I should also say that detention issues were always a significant concern for AAT, although our ability to advocate on this issue was limited by our lack of legal registration and lack of access to detention centers. In 2009 and 2010, a number of our clients were arrested and subsequently detained while their cases were still pending before UNHCR. So it’s very heartening to know that AAT has been able to make progress on this since.
We were fortunate that Launch Director Sanjula Weerasinghe had previously worked with the Bangkok Refugee Centre, a Thai nonprofit organization providing a range of basic services for refugees. She had a prior relationship with UNHCR and knew the urban refugee environment well. As a result, we were very well received by the refugee community and our client base grew very rapidly. We had a lot of support from the Bangkok Refugee Centre and built good working relationships with other organizations in Bangkok. We were also invited to attend monthly urban refugee meetings hosted by UNHCR, which helped to develop our relationship with them. Of course, it is always challenging to start a refugee legal aid project in a country where the protection space for refugees and asylum seekers is so limited, but I think the support we received from the refugee community made a huge difference.
What are your best memories from your time with AAT?
Finding out that clients had been recognized as refugees by UNHCR, and in some cases, had been resettled to a third country. Those were definitely the best moments from my time at AAT – when you find out that all the hard work and perseverance from yourself and especially your client, has finally paid off. And although every client is extremely important, there are some exceptional cases you really pour your heart and soul into. Being able to work with those individuals and families is a life-changing experience that I will never forget.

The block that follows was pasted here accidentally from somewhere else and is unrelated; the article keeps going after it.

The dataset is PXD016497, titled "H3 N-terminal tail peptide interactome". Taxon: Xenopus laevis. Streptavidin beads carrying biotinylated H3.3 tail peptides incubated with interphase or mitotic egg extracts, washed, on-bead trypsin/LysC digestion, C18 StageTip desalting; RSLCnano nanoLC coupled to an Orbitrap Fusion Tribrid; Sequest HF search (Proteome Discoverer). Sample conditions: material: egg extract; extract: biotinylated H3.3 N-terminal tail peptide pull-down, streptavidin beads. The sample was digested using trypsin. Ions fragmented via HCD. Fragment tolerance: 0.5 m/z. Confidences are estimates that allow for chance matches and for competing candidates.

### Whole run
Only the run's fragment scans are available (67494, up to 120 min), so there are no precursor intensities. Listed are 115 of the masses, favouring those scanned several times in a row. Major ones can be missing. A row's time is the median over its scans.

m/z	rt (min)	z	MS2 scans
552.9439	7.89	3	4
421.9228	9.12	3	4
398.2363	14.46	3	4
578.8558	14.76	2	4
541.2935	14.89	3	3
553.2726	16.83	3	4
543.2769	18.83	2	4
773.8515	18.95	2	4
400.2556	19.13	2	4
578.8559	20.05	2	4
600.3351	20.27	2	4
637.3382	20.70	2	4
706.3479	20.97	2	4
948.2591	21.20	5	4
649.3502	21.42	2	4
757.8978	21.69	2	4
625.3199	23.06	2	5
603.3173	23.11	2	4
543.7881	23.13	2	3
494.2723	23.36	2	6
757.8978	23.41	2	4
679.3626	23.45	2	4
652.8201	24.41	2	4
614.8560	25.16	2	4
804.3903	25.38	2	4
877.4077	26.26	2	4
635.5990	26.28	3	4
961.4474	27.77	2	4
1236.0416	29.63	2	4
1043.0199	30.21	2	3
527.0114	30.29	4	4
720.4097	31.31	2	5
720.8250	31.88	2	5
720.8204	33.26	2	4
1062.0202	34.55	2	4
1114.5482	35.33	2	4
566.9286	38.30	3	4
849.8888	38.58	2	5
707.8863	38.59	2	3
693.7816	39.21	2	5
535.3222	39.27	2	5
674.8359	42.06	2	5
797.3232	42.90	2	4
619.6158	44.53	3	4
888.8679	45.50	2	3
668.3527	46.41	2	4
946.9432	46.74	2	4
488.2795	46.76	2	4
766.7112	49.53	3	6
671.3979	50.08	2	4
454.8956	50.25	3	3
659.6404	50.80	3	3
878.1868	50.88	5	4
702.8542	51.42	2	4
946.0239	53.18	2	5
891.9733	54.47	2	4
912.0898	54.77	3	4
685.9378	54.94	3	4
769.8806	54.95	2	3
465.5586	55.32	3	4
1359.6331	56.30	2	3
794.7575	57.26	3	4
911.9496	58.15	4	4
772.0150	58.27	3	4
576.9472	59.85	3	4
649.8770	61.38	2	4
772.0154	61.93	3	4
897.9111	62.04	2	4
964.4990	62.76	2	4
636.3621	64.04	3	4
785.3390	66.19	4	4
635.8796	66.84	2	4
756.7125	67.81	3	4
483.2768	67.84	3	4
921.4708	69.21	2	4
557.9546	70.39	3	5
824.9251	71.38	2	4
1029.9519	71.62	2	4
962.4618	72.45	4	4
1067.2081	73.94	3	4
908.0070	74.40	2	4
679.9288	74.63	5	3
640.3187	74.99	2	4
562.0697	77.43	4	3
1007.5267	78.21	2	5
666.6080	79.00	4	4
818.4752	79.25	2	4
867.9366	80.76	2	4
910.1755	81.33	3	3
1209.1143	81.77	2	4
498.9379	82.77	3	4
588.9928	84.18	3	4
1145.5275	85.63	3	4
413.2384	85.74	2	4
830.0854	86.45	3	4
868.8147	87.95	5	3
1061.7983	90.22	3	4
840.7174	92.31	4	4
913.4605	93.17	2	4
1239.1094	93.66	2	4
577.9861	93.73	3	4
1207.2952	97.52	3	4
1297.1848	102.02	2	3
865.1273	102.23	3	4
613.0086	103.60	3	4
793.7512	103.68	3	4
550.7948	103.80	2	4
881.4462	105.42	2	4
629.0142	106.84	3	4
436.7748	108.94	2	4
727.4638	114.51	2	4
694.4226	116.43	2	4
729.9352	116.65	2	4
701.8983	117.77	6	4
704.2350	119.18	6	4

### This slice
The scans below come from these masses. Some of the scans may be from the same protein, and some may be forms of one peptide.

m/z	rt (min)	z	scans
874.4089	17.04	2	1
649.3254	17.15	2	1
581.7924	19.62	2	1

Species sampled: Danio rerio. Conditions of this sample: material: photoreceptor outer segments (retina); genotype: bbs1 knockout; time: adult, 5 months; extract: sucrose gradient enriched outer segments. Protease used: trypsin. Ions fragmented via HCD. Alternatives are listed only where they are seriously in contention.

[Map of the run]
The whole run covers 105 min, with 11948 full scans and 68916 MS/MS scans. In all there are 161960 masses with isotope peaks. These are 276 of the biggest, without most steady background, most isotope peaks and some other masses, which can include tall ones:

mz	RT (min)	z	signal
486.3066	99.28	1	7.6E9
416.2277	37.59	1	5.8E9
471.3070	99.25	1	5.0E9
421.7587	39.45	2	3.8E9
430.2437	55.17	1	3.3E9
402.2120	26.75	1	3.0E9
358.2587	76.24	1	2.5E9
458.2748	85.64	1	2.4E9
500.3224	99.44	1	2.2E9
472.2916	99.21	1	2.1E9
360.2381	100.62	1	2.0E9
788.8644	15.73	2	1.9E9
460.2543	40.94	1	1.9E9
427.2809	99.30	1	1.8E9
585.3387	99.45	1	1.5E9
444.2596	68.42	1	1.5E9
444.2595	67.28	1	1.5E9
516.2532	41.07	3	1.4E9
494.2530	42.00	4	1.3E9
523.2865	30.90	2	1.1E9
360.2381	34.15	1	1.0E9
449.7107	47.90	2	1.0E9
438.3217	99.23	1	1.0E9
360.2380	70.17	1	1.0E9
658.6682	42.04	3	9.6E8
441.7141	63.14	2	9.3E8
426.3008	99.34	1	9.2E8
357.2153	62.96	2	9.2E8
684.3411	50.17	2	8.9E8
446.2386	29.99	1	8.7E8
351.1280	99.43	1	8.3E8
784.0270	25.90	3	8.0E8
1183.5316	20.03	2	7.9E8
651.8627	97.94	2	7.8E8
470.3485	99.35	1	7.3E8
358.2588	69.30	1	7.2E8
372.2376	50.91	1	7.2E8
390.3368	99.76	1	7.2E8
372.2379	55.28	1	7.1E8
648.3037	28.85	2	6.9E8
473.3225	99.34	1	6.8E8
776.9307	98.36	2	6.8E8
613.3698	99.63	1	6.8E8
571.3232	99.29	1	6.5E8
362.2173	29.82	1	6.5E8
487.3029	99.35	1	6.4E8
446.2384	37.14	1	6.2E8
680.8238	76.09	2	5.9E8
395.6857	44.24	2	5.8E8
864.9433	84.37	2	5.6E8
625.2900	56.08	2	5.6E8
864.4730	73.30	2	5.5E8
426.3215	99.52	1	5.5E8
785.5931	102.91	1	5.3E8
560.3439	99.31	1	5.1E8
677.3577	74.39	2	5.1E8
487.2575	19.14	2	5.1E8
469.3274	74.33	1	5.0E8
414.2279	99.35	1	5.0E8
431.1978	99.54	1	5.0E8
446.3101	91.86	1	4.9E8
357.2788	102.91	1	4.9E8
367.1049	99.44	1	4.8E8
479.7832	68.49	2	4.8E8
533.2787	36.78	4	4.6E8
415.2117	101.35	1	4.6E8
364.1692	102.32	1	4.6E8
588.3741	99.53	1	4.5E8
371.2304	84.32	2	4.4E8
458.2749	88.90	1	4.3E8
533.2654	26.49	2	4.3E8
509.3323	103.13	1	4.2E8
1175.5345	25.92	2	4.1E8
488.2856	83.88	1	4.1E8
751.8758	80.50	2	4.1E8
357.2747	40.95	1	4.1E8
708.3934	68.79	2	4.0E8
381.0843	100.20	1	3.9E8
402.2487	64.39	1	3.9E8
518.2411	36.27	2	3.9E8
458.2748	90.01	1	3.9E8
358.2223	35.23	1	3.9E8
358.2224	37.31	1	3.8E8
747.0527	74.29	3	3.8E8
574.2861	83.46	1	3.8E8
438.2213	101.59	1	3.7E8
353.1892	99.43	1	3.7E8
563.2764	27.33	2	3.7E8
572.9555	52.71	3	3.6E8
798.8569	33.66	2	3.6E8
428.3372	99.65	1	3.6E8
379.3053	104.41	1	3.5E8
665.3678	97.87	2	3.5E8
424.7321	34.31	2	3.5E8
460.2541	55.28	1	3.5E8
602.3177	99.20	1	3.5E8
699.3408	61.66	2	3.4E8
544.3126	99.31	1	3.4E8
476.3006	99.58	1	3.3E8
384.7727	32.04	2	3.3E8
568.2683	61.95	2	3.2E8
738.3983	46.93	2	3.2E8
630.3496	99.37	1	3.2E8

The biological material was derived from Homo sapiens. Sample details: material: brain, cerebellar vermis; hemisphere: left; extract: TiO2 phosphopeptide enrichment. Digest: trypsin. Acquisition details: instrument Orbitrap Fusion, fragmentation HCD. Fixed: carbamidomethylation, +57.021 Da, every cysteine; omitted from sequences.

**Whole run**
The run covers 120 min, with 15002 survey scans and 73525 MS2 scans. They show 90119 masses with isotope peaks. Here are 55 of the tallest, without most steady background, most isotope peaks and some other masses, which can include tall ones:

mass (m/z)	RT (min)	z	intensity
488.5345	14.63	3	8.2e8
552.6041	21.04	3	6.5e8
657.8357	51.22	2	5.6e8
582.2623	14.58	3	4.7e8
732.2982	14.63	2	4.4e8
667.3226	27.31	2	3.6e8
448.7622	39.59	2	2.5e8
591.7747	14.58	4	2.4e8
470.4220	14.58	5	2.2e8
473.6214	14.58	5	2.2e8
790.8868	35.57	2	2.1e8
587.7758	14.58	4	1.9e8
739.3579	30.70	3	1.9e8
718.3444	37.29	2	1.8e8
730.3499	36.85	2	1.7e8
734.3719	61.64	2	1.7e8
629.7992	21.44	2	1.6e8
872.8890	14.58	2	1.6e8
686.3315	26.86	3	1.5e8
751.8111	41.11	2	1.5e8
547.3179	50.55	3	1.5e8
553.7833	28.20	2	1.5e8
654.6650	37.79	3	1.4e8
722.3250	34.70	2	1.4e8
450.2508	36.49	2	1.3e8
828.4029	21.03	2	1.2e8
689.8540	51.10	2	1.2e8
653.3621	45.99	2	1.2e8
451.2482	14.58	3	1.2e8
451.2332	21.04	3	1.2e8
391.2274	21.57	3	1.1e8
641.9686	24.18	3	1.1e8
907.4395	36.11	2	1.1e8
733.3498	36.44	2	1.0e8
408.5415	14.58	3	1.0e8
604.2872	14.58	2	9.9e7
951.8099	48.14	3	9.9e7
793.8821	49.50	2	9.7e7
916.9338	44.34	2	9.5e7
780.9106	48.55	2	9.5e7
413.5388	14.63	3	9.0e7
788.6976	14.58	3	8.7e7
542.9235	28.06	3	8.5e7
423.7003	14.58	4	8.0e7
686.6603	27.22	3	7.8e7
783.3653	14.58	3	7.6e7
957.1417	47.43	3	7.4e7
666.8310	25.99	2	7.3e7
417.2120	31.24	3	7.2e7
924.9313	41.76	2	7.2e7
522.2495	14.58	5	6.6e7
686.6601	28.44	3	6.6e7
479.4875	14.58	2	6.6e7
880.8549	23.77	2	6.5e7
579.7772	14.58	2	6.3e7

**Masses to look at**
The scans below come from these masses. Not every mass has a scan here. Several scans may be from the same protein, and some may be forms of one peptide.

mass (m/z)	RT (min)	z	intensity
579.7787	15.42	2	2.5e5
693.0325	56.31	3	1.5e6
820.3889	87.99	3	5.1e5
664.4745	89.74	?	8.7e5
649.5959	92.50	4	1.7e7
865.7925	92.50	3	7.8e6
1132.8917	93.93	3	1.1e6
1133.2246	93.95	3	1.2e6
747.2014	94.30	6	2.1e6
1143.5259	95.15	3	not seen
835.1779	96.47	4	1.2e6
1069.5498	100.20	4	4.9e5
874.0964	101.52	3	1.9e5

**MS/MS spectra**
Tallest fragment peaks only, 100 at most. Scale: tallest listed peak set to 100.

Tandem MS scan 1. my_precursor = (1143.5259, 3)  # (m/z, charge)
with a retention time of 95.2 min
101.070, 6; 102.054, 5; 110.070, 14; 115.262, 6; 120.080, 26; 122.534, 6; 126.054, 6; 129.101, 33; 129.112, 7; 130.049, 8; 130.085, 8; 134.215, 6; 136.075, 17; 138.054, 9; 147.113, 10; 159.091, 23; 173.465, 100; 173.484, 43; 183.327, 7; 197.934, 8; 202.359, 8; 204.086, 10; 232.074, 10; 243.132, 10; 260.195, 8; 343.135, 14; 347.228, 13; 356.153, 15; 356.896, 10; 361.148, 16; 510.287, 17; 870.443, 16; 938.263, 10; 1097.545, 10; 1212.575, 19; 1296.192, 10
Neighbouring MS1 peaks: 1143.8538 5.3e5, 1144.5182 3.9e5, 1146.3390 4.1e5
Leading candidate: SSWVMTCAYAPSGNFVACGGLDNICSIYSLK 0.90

What have you been up to since you left Asylum Access?
I left Thailand for Tanzania where I was Launch Director for our third office. I was in Tanzania from March to November 2010, working to register AATZ as a legal entity and set up legal aid operations in refugee camps in Western Tanzania. In December 2010, I moved to Denver, Colorado where I received a partial scholarship for a Masters in Human Rights at the Josef Korbel School of International Studies. And I am currently back in Kuala Lumpur, Malaysia, where I am drafting Malaysia’s first Alternative Report to the UN Committee on the Rights of the Child as a project consultant for the Malaysian Child Resource Institute (MCRI).
I am also actively engaged with the refugee community in Kuala Lumpur, both through my work with MCRI and a research project on the prevalence of gender-based violence against refugee men. I am also involved in coordinating Malaysian civil society’s involvement in the global campaign to end the immigration detention of children.